Just a word to tell you - that partly as a result of your
letter, in which you mention pen-and-ink drawings - I can send
you 5 such drawings of weavers, which I drew after my painted
studies, and which are a little different - and I think more
vigorous of technique, than the pen drawings of mine you have
seen up to now. I am working at them early and late, for except
the painted studies, and the pen-and-ink drawings, I have also
some new watercolours of them on the easel.
My thoughts have been with you often recently, partly owing
to a little book which you sent originally and which I borrowed
from L. - Poems by François Coppeé. I knew only
very few of them, but they had already greatly struck me at the
He is one of the true artists - “que y mettent leur
peau” - which is evident from more than one poignant
confession. Artist the more because he finds his inspiration in
so many very diverse things, and can paint a third-class
waiting room full of emigrants who are spending the night there
- everything grey and gloomy and melancholy - and in another
mood he can draw a little marquise dancing a minuet, as elegant
as a little figure by Watteau
That losing oneself in the present - that being quite
carried away and inspired by the surroundings in which one
chances to be - how can one help it? And even if one should
resist it at will, of what use would it be, why shouldn't one
yield to what is directly before one, this being après
tout, the surest way to create something.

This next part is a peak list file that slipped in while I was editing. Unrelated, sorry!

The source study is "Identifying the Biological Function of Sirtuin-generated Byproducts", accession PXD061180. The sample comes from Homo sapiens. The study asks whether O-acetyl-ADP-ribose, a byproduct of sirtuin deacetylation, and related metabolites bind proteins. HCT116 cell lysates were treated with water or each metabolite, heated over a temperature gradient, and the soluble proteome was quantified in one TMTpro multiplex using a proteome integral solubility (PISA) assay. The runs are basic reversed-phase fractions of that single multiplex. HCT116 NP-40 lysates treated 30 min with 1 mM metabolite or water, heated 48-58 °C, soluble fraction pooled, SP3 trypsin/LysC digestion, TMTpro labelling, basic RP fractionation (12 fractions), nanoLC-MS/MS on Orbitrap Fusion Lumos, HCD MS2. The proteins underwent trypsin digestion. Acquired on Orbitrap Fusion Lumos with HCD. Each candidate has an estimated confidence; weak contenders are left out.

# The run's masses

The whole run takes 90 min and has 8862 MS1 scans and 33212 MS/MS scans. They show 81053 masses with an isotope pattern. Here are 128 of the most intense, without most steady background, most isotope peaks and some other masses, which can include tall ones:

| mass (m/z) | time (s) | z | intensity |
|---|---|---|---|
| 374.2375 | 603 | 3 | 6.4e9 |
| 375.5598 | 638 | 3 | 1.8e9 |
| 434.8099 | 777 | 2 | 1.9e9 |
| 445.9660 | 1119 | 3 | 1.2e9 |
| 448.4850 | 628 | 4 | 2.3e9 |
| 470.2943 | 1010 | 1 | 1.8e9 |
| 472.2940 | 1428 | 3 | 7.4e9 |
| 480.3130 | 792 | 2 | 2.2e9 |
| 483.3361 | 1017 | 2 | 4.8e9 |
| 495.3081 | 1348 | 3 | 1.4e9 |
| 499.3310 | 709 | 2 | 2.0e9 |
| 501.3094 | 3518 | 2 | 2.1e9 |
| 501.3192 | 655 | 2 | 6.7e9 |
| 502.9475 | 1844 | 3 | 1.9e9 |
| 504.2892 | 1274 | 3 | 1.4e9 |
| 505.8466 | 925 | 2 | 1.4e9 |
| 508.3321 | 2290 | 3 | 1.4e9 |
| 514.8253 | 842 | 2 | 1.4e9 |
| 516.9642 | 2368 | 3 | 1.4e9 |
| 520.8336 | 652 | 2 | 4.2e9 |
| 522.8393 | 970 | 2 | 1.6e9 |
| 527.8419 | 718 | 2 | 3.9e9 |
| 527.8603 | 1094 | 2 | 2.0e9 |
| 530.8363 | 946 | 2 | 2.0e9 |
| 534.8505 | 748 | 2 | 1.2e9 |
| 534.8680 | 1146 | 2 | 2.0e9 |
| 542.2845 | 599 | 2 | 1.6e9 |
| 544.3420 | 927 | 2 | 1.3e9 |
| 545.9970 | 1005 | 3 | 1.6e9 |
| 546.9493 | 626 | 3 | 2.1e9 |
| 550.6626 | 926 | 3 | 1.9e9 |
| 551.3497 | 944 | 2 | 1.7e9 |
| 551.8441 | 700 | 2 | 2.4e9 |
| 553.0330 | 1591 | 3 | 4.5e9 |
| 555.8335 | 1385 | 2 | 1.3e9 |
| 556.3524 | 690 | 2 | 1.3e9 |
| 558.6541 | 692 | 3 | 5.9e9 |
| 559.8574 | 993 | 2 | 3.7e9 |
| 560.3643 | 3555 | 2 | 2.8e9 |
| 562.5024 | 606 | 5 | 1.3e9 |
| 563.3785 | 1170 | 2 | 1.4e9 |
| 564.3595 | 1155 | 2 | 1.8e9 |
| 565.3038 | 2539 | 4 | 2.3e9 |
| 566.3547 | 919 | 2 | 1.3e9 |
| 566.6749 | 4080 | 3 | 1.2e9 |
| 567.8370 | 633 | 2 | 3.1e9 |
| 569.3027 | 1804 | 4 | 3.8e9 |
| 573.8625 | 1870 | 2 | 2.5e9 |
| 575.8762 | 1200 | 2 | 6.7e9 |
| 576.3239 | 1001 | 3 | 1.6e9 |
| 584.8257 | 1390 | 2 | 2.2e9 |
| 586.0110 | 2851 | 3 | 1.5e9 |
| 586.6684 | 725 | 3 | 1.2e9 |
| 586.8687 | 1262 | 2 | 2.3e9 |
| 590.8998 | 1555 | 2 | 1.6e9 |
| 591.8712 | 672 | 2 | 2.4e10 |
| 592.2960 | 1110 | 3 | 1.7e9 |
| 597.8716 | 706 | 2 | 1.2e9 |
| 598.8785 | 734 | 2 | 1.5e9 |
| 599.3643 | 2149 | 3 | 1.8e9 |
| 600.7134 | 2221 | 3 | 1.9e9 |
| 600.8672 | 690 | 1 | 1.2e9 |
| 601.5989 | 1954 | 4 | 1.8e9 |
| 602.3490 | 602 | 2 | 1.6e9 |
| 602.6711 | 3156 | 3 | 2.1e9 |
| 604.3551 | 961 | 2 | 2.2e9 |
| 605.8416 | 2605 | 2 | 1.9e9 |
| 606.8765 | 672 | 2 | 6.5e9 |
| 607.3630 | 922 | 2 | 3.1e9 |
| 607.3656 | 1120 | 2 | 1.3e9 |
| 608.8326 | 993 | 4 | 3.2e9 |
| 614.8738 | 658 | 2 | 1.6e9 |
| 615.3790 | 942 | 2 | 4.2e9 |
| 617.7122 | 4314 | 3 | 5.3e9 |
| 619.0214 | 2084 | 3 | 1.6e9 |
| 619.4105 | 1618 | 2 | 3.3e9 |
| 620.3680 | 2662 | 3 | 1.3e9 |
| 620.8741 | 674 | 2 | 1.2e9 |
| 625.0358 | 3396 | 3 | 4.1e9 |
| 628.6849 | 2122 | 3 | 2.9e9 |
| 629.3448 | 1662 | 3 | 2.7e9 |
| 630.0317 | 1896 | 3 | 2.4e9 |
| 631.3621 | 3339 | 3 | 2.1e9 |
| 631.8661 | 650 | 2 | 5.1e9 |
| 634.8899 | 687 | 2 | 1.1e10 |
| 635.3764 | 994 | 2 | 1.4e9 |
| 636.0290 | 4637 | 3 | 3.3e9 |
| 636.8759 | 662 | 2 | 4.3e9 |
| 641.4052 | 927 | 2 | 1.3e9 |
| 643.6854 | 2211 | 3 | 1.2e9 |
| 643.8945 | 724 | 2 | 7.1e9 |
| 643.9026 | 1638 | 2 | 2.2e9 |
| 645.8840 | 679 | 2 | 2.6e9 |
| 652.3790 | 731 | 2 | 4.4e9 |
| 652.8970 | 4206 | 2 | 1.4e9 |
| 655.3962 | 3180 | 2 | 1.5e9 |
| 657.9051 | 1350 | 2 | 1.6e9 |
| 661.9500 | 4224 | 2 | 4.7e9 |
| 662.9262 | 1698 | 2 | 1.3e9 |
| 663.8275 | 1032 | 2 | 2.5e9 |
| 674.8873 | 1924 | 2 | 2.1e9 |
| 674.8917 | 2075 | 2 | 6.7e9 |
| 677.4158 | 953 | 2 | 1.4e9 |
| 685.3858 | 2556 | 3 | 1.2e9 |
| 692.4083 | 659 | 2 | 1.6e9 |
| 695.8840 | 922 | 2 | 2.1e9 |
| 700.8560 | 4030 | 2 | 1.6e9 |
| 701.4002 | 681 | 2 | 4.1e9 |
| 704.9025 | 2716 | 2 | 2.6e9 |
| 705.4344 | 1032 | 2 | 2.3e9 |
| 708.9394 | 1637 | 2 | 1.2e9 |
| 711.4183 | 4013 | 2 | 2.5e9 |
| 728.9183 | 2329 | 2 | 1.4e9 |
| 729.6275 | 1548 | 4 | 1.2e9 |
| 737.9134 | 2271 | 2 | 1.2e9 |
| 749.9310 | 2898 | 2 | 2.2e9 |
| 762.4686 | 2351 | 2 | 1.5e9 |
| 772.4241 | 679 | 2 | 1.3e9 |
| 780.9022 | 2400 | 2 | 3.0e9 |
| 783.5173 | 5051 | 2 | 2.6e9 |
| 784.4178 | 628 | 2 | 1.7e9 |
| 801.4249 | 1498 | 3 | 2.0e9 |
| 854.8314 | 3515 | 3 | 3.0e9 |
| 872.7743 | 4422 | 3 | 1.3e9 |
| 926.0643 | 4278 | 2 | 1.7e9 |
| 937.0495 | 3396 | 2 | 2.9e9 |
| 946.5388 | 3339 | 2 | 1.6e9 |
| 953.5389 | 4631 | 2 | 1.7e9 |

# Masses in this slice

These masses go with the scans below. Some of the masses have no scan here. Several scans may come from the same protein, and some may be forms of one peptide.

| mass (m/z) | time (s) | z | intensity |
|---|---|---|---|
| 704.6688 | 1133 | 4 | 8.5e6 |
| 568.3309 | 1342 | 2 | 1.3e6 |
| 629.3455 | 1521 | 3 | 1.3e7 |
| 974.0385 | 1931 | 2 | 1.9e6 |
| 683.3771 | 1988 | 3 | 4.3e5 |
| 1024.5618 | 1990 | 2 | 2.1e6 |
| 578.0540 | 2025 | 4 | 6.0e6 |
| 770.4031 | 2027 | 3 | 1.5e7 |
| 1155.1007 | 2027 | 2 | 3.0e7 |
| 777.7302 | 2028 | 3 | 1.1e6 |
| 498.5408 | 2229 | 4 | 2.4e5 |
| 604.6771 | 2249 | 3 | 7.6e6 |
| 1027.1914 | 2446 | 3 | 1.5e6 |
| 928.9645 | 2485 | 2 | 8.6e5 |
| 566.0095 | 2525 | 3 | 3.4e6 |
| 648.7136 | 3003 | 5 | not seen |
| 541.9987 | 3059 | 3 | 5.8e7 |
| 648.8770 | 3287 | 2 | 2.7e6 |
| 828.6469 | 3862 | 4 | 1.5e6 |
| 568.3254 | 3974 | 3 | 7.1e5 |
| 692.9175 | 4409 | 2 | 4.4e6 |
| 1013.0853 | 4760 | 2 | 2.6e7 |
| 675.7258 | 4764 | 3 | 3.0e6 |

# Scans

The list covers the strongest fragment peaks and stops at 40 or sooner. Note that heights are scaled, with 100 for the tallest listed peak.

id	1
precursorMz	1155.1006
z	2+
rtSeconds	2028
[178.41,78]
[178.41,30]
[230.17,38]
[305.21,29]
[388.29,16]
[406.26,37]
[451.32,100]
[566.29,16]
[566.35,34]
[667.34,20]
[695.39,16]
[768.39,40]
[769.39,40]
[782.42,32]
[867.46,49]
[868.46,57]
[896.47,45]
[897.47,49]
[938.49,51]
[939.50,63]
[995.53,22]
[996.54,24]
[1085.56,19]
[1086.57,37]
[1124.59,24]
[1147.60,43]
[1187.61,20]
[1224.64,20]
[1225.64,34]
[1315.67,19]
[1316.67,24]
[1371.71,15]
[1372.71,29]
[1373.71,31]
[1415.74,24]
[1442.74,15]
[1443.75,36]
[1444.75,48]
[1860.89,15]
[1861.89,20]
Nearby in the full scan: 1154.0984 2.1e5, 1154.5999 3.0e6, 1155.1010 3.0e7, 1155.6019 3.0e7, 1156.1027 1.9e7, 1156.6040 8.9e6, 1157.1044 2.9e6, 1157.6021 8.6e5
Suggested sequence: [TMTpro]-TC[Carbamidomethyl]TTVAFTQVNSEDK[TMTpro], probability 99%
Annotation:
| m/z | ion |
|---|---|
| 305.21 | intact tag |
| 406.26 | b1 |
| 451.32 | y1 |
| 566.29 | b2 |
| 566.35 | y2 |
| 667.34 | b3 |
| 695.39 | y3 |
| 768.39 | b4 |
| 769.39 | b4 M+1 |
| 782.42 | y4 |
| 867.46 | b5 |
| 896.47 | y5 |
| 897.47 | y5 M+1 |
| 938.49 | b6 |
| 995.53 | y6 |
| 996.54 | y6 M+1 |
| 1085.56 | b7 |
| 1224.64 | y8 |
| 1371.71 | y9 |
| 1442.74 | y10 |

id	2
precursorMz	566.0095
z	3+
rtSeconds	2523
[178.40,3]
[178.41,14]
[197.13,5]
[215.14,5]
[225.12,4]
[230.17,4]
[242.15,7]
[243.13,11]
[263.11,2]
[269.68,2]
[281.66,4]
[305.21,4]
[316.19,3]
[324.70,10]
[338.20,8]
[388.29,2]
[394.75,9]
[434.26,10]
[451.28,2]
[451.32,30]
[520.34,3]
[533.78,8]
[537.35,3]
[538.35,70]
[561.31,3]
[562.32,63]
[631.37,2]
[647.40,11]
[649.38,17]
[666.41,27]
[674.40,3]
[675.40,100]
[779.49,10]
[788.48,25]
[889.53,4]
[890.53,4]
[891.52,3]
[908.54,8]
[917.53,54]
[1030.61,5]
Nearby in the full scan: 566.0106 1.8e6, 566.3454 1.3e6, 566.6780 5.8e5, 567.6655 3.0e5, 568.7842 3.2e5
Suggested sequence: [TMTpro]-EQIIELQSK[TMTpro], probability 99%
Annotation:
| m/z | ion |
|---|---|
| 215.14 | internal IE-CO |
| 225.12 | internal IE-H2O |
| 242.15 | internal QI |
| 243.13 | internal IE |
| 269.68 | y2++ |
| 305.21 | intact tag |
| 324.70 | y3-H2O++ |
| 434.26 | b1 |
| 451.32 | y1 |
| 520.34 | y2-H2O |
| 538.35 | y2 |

I was struck by the last poem in the book, called:
“Désir dans le spleen,” which I copy to
remind you of it:
Tout vit, tout aime, et moi, triste et seul, je me
Ainsi qu'un arbre mort sur le ciel de printemps…
[All life, all love, and I, sad and alone, I am sanding
like a dead tree against the sky of spring…]
and then this:
Toi que j'ai vu pareil au chêne foudroyé
Je te retrouve époux, je te retrouve
You, who I have seen like a lightning-struck oak,
I find you again, a husband, I find you again, a
And then this:
O mon coeur, es tu donc si débile et si
Et serais tu pareil au forçât qu'on
Oh my heart, are you then so feeble and so cowardly,
And would you be like a convict whom they
Sure this is poetry, and of the best.
“Désir dans le spleen” especially I think
so true, it paints how, in those very souls that are exhausted
and on the verge of dropping, there arises at moments that
infinite renewal of desire, as if they had no past behind them.
I thought of Rembrandt's “Jewish Bride,” and what
Thoré says of it. Thoré in his prime, and
Théophile Gautier and so many others - how things have
changed since then - and how much duller everything has become.
If one wants to keep some of the sacred fire alive nowadays, in
short, one must show it as little as possible to others.
Did you receive the package I sent you last week? I must
keep the pen-and-ink drawings here for another week, because I
need them to finish other things which I started at the same
However, you will receive them soon, but please let me know
if the package arrived all right, and if it had enough
Because drawings perhaps count as manuscripts, more may be
due for them.
Goodbye, I hope you will be able to find some use for
Yours sincerely, Vincent
Father wrote you a few days ago about Mother; since then all
is well, and today the doctor said that at first he had not
dared to hope that all would go so favourably.
At this time, Vincent was 30 year old
Vincent van Gogh. Letter to Theo van Gogh. Written c. 18-23 February 1884 in Nuenen. Translated by Mrs. Johanna van Gogh-Bonger, edited by Robert Harrison, number 357.
This letter may be freely used, in accordance with the terms of this site.